Moderate aerobic exercise helps protect the structure and function of nerve cells in the retina after damage, say researchers at the Emory Eye Center and the Atlanta VA Medical Center, who investigated this in a mouse model of macular degeneration.

The findings, published in the February 12 issue of the Journal of Neuroscience, are the first to suggest that aerobic exercise can have a direct neuroprotective effect on retinal health and vision.

“This research may lead to tailored exercise regimens or combination therapies in treatments of retinal degenerative diseases,” says coauthor Machelle Pardue, PhD. “Possibly in the near future, ophthalmologists could be prescribing exercise as a low-cost intervention to delay vision loss.”

The researchers trained mice to run on a treadmill for one hour per day, five days per week, for two weeks. After the animals were exposed to toxic bright light to induce retinal degeneration, they exercised for two more weeks.

The investigators found that the exercised mice had nearly twice the number of photoreceptor cells as those that spent the equivalent amount of time on a stationary treadmill, and their retinal cells were more responsive to light.

The researchers were able to show that the effects of exercise come partly from a growth factor called BDNF, which has been linked in other studies to the beneficial effects of exercise. The exercised mice had higher levels of BDNF in the blood, brain and retina.

The researchers also demonstrated that chemically blocking BDNF receptors negated the protective effects of aerobic exercise.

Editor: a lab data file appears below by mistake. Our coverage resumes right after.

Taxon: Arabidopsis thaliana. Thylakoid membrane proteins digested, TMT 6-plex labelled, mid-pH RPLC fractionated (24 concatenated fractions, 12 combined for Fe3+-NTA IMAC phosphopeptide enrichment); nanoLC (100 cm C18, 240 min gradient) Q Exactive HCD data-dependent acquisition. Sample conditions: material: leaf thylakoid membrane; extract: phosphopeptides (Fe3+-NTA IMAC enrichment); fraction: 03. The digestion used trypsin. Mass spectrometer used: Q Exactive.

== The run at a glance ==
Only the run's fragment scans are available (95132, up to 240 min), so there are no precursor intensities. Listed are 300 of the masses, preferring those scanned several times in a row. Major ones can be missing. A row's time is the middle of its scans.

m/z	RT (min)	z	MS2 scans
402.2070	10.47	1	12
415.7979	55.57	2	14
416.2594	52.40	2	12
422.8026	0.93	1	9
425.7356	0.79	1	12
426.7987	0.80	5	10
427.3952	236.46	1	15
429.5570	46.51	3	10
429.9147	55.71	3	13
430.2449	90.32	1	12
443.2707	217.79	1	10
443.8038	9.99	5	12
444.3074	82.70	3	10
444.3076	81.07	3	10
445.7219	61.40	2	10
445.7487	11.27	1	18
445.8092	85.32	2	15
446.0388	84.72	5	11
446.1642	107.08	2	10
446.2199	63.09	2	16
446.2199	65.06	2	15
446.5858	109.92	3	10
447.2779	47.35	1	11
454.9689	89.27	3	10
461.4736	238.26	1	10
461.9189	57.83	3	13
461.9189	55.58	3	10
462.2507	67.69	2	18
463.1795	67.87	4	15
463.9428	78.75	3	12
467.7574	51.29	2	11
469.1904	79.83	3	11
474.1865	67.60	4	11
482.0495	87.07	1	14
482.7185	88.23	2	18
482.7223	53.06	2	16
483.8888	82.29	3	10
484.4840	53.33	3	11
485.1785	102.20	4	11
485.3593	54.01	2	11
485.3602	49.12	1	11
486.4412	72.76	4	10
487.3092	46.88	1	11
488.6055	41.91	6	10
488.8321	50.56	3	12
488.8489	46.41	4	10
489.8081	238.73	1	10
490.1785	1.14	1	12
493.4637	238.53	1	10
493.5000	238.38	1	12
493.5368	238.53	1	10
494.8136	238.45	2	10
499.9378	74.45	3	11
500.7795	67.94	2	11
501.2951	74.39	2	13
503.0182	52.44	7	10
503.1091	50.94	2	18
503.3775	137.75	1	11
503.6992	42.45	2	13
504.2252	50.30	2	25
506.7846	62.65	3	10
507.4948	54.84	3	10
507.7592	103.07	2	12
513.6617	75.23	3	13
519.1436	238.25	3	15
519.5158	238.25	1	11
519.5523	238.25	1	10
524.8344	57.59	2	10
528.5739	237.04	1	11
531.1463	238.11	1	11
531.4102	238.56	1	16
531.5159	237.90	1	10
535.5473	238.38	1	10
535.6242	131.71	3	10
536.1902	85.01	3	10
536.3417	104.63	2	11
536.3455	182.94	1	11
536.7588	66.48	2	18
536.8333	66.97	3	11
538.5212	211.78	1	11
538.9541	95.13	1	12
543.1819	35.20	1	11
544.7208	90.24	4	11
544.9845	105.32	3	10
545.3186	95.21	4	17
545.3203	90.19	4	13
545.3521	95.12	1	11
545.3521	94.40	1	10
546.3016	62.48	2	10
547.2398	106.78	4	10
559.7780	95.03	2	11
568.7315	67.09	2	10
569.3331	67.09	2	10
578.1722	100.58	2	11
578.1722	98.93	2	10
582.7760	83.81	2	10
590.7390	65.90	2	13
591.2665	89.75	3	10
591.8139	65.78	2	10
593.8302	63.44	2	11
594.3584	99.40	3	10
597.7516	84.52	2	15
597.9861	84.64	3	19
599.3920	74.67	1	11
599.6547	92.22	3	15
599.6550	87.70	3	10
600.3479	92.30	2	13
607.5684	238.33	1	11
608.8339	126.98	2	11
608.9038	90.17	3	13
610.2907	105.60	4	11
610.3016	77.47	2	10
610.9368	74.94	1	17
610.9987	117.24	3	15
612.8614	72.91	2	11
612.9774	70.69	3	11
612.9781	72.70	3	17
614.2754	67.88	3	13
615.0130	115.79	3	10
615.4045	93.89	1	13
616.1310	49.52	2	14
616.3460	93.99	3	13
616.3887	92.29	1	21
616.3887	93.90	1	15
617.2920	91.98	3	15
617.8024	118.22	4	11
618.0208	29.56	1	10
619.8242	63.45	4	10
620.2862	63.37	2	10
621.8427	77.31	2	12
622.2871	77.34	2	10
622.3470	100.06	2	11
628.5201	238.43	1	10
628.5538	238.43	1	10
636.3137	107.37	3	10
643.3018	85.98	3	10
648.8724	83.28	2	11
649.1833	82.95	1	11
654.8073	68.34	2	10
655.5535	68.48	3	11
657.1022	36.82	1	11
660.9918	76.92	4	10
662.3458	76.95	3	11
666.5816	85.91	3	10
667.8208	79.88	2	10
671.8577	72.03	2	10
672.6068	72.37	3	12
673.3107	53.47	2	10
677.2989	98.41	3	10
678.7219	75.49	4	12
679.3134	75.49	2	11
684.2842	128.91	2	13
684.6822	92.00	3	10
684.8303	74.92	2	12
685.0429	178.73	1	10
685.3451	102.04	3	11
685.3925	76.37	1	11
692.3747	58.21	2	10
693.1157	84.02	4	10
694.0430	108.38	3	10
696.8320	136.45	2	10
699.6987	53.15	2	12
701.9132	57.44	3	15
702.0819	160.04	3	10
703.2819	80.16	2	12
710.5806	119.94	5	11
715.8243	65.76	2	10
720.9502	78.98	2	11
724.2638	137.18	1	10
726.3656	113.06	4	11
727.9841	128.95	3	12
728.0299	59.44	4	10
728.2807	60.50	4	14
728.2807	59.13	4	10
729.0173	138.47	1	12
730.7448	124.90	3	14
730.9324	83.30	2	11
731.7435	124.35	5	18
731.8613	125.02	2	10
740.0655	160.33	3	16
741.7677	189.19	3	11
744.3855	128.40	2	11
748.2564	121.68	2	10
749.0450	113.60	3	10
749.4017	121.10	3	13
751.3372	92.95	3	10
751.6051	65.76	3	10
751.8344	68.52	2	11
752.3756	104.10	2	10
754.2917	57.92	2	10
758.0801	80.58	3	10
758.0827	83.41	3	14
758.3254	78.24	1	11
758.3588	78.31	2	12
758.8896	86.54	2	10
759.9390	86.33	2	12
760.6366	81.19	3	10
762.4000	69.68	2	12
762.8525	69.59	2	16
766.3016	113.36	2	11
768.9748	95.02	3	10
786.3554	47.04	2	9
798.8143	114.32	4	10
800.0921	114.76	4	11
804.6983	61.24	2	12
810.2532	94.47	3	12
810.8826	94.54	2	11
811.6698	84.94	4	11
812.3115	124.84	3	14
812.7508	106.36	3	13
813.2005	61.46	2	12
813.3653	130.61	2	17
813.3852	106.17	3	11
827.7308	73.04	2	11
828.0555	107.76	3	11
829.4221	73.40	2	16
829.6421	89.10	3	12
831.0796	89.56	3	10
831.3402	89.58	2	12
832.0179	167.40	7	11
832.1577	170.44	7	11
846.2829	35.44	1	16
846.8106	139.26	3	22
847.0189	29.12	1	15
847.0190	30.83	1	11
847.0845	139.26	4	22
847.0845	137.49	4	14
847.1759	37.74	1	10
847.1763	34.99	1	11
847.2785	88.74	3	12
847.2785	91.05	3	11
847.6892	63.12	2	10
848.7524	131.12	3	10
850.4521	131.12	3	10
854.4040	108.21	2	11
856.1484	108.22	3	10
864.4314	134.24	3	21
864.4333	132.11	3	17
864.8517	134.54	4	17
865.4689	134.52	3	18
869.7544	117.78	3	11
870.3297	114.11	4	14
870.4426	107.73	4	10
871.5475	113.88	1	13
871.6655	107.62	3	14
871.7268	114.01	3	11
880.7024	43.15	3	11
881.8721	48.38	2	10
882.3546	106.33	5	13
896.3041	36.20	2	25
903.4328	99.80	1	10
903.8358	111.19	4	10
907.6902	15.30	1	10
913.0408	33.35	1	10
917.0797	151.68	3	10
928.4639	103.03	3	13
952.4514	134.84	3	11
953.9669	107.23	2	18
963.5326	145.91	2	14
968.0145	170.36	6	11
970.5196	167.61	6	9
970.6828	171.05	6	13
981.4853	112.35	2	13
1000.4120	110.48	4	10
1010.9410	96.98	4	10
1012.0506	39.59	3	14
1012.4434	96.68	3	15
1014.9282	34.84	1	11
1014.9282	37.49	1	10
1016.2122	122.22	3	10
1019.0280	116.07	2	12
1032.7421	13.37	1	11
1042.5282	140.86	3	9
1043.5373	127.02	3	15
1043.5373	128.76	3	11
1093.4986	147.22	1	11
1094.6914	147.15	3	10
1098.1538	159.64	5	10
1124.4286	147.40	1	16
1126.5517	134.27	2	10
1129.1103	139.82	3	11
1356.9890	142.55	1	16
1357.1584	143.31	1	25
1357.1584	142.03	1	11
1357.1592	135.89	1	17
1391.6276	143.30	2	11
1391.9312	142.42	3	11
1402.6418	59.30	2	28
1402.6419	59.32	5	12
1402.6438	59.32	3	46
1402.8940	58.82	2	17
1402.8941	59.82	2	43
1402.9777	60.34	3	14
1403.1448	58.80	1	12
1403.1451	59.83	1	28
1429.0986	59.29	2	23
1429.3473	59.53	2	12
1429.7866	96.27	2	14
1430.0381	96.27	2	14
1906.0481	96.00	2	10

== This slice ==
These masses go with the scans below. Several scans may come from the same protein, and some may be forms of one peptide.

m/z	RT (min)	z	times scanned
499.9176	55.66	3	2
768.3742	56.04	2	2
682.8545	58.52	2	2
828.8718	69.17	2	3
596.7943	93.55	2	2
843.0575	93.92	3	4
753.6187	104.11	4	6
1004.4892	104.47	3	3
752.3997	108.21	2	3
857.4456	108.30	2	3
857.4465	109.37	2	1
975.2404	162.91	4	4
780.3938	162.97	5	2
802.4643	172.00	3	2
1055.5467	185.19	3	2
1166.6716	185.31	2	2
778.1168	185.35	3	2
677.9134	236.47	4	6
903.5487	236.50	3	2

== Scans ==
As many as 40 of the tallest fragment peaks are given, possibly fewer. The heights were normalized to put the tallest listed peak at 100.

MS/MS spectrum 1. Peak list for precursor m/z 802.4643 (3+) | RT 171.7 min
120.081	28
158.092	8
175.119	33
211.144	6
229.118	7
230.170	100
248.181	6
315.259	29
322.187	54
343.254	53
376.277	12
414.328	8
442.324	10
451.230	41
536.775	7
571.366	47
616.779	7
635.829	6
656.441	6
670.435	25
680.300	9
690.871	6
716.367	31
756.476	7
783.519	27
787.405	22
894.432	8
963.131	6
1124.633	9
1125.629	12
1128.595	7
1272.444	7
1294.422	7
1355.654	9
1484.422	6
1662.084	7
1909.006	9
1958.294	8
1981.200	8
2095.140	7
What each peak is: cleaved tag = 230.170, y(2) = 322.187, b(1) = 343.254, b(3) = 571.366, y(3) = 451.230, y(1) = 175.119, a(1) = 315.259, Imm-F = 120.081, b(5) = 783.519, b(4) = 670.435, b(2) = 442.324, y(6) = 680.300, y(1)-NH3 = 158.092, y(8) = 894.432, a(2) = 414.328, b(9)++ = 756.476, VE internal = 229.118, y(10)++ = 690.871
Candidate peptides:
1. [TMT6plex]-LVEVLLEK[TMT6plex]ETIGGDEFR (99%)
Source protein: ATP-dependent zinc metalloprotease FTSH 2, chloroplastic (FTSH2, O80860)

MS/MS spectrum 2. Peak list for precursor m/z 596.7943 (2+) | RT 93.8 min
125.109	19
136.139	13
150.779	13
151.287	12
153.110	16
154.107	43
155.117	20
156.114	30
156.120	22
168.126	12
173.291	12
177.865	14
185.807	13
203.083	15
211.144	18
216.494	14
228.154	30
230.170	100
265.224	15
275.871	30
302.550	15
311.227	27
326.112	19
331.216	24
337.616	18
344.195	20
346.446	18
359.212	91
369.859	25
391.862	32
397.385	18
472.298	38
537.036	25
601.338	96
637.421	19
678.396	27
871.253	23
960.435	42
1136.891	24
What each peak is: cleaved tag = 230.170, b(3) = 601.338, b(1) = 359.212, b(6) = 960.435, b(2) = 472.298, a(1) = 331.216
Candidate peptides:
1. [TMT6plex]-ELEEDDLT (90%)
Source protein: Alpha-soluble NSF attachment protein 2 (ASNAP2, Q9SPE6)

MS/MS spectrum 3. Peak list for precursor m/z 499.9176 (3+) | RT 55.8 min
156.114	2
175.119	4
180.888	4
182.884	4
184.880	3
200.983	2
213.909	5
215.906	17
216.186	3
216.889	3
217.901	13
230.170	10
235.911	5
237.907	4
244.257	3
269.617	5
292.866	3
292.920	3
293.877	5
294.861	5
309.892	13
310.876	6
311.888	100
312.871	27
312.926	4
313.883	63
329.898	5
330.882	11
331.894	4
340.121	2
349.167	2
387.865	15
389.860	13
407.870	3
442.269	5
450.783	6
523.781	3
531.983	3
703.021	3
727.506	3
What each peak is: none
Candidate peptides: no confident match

“One point to emphasize is that the exercise the animals engaged in is really comparable to a brisk walk,” Dr. Pardue says. “One previous study that examined the effects of exercise on vision in humans had examined a select group of long-distance runners. Our results suggest it’s possible to attain these effects with more moderate exercise.”

The investigators are now testing whether other exercise regimens are even more protective, and whether exercise is beneficial for other retinal diseases, such as glaucoma and diabetic retinopathy.

“This is a very intriguing study, and probably worth following up in humans,” says D. Joshua Cameron, PhD, assistant professor at Western University of Health Sciences College of Optometry, whose research also centers on the neurobiological development of eye disease. “I would expect that humans might require more than just a few weeks of moderate exercise, and any changes in humans will probably be much less pronounced [because] … the human disease generally progresses over a much longer time-frame.”

While exercise likely would contribute to overall health, and consequently prevent/delay disease onset—including a progressive eye disease such as AMD—“advising any patient who can safely do moderate, frequent exercise is likely to be beneficial to them for many health reasons, not just eye health,” Dr. Cameron says.

Lawson EC, Han MK, Sellers JT, et al. Aerobic exercise protects retinal function and structure from light-induced retinal degeneration. J Neurosci. 2014 Feb 12;34(7):2406-12.